A strange planet was discovered in May 2020, 855 light-years from Earth in the Hercules constellation, that is five times larger than Jupiter and has temperatures so hot that the molecules on the planet are torn apart into atoms.
The planet is called TOI-2109b, and it’s known as an “ultrahot Jupiter,” which means it is a gas giant that orbits its star very closely and has extremely high surface temperatures.
TOI-2109b has some amazing extremes. The daytime surface temperature is about 3,500 Kelvin or about 6,000 degrees Fahrenheit (3,316 degrees Celsius). That’s the temperature equivalent of a small star and why molecules on the planet are ripped into atoms. It also has one of the shortest orbits of a planet around its star at only 16 hours. By comparison, Jupiter, also a gas giant, has an orbit around the Sun of 12 years.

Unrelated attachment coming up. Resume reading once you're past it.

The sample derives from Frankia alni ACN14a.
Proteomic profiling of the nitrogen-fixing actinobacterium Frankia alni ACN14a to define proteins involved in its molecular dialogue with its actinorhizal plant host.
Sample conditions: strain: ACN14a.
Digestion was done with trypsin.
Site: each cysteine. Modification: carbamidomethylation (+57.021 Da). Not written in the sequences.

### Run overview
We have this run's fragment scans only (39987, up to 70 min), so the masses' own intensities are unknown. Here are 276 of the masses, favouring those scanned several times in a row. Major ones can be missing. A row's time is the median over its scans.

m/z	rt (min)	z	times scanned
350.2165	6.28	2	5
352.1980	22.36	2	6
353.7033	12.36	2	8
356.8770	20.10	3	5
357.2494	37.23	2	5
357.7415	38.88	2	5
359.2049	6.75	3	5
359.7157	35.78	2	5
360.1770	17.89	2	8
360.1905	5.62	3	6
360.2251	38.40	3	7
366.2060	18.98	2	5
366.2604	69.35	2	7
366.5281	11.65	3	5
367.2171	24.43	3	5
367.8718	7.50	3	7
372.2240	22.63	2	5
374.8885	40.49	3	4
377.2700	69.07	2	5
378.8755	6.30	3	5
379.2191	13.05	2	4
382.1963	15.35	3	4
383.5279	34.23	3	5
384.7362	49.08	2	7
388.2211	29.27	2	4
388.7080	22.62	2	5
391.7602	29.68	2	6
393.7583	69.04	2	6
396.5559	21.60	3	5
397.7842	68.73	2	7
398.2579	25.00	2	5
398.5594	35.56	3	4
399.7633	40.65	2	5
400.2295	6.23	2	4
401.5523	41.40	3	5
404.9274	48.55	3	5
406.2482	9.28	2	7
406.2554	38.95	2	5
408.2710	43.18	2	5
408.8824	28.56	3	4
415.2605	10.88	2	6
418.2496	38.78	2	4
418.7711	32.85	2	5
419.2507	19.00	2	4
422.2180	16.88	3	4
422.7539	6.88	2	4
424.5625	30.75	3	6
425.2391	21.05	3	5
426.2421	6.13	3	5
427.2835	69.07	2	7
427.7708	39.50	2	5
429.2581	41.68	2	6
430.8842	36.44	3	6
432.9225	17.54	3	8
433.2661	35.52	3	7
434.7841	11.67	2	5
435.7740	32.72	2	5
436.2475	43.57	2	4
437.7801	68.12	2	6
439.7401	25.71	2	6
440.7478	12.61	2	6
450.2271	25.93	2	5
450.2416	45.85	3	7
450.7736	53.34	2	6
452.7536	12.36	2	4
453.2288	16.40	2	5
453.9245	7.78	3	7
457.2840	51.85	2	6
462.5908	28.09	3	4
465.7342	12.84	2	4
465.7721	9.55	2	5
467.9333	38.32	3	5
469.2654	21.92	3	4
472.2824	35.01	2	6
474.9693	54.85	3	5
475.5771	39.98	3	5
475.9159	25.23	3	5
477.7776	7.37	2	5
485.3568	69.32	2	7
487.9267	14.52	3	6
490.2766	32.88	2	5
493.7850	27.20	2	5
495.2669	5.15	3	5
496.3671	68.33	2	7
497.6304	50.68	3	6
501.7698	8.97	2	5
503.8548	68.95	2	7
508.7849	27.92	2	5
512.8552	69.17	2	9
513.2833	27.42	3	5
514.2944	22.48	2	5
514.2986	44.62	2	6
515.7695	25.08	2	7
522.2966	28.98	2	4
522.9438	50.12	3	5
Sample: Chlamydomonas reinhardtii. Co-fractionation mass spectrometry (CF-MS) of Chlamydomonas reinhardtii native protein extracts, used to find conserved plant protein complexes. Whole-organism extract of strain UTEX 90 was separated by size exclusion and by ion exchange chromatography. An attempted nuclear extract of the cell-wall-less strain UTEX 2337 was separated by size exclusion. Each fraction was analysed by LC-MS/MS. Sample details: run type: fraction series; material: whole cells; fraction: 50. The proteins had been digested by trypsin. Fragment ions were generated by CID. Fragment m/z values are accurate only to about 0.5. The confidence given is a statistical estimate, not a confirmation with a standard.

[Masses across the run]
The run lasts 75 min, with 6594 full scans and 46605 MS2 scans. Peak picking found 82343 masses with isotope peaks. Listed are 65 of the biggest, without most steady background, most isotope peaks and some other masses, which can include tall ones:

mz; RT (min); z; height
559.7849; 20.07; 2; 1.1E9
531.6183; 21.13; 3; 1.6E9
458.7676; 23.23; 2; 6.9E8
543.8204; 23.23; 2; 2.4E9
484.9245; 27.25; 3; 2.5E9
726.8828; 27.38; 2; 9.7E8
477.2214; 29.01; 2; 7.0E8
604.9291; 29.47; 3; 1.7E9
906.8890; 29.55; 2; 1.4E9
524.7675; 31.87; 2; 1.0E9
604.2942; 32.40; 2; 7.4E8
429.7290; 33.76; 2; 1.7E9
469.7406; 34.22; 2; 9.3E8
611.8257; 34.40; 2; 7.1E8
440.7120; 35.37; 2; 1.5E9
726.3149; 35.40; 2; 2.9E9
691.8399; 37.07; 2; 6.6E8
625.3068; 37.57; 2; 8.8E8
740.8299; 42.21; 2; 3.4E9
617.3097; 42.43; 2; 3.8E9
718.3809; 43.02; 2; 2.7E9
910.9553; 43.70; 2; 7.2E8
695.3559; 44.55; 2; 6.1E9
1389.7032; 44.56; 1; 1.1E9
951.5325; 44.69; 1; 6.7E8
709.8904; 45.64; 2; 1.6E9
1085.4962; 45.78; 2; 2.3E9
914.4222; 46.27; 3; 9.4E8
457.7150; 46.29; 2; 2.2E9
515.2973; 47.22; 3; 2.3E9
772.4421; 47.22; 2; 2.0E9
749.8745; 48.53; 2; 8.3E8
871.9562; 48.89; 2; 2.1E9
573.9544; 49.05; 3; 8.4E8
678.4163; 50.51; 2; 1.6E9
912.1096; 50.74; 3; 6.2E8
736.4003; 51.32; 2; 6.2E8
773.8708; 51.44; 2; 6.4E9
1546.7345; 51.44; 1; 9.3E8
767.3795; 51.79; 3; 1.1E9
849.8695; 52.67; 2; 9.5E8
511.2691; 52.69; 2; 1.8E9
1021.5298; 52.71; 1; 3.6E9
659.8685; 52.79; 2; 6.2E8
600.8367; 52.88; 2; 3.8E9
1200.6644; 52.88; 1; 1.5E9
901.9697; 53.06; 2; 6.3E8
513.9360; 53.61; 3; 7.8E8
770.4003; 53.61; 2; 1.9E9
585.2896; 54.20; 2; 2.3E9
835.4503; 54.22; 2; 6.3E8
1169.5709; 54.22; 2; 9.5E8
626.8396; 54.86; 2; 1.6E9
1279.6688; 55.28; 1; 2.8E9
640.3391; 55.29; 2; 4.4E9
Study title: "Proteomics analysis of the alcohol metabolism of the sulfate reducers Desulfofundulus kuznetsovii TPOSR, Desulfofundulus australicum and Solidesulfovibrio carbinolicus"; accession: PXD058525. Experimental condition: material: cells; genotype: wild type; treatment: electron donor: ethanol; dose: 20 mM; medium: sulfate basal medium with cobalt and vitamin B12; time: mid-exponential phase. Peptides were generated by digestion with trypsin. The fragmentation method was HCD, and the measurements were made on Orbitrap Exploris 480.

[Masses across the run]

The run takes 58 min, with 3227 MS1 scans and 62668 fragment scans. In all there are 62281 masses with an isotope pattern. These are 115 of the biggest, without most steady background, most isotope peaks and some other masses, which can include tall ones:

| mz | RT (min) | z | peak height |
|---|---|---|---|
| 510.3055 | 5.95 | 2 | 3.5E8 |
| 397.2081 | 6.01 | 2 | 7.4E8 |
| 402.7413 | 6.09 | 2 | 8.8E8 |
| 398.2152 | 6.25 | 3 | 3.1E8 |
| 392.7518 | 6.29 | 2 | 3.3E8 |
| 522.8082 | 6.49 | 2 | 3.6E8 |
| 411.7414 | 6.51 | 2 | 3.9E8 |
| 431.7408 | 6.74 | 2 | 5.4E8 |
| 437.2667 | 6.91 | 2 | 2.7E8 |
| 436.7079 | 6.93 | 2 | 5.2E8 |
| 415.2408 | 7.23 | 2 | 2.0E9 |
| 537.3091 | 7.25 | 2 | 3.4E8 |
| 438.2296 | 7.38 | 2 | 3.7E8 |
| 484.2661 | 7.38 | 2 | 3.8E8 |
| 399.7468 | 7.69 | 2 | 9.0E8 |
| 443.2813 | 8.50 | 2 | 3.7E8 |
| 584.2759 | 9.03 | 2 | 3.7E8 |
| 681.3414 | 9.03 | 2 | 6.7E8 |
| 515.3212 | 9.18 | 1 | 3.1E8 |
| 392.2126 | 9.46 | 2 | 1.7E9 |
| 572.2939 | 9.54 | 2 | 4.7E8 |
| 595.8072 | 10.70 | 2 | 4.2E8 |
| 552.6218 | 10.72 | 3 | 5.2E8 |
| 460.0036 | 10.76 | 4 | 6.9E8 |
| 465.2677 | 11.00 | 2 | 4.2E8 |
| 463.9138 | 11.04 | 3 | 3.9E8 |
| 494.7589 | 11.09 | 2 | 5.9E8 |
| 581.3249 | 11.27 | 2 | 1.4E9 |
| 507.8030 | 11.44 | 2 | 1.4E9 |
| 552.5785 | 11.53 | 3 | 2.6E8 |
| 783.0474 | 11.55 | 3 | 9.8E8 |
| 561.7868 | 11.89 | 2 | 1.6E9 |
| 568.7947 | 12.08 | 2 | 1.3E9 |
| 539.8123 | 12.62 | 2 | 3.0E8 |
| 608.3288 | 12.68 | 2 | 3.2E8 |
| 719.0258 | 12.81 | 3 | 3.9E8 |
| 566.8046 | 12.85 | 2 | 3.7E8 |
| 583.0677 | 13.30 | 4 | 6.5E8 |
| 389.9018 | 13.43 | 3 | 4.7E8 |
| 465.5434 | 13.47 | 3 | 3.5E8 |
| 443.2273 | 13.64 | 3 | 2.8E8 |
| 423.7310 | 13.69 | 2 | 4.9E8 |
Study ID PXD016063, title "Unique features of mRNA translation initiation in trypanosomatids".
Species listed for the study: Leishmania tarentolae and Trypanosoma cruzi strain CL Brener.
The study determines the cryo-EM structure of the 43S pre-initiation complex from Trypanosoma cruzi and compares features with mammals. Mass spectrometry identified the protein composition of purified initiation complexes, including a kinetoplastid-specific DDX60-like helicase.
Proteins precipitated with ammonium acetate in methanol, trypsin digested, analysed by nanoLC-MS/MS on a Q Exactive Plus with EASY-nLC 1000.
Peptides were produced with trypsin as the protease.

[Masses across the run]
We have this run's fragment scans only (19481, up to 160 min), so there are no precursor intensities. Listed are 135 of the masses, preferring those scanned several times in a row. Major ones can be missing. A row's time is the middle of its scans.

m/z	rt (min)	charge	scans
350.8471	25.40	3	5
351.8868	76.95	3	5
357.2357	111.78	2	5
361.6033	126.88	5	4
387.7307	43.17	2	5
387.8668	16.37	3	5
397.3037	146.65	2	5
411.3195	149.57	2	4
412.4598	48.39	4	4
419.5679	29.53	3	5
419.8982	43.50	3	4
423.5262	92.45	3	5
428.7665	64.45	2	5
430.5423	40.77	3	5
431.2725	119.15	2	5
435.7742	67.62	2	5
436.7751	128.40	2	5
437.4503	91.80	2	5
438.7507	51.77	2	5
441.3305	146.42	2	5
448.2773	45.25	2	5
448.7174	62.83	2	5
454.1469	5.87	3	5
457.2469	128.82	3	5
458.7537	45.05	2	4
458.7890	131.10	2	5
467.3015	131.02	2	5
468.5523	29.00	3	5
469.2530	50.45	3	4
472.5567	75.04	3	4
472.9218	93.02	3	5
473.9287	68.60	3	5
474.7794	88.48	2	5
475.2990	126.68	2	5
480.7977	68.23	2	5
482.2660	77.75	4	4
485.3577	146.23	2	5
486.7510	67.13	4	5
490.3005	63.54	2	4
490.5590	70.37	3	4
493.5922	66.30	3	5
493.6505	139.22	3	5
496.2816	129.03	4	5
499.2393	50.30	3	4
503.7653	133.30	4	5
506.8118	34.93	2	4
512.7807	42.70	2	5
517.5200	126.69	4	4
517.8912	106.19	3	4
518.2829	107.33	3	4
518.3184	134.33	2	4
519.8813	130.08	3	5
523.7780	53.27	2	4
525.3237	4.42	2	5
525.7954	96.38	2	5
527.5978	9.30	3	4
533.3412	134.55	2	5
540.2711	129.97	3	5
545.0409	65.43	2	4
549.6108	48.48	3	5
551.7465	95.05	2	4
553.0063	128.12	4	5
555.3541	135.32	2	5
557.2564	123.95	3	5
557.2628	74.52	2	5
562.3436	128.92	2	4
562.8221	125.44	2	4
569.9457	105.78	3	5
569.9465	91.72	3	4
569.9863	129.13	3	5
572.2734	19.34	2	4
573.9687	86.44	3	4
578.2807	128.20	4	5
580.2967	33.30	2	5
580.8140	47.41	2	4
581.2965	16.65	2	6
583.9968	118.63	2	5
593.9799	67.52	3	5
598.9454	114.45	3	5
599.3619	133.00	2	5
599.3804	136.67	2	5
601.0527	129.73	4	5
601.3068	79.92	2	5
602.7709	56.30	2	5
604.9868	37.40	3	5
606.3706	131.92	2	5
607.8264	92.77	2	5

The tight orbit of TOI-2109b happens because the planet is only 1.5 million miles away from its star. Mercury, the innermost planet in our solar system, is around 36 million miles away from the Sun. The planet’s star is also massive, about 50 percent bigger than the Sun, and TOI-2209b is spiraling into it at a rate that is faster than any other “ultrahot Jupiter” observed, 10 to 750 milliseconds per year.
It’s believed that the planet is tidally locked to its star, meaning that the same side faces its star all the time. This is similar to how our Moon has the same rotational period as Earth and why we see only one side of the moon from Earth all the time.
TOI-2209b was discovered in 2020 by NASA’s Transiting Exoplanet Survey Satellite (TESS) and observed for a year before confirming the existence of the new ultrahot Jupiter. About 400 hot Jupiters have been discovered, and scientists are still unsure how these giant “hell” planets form.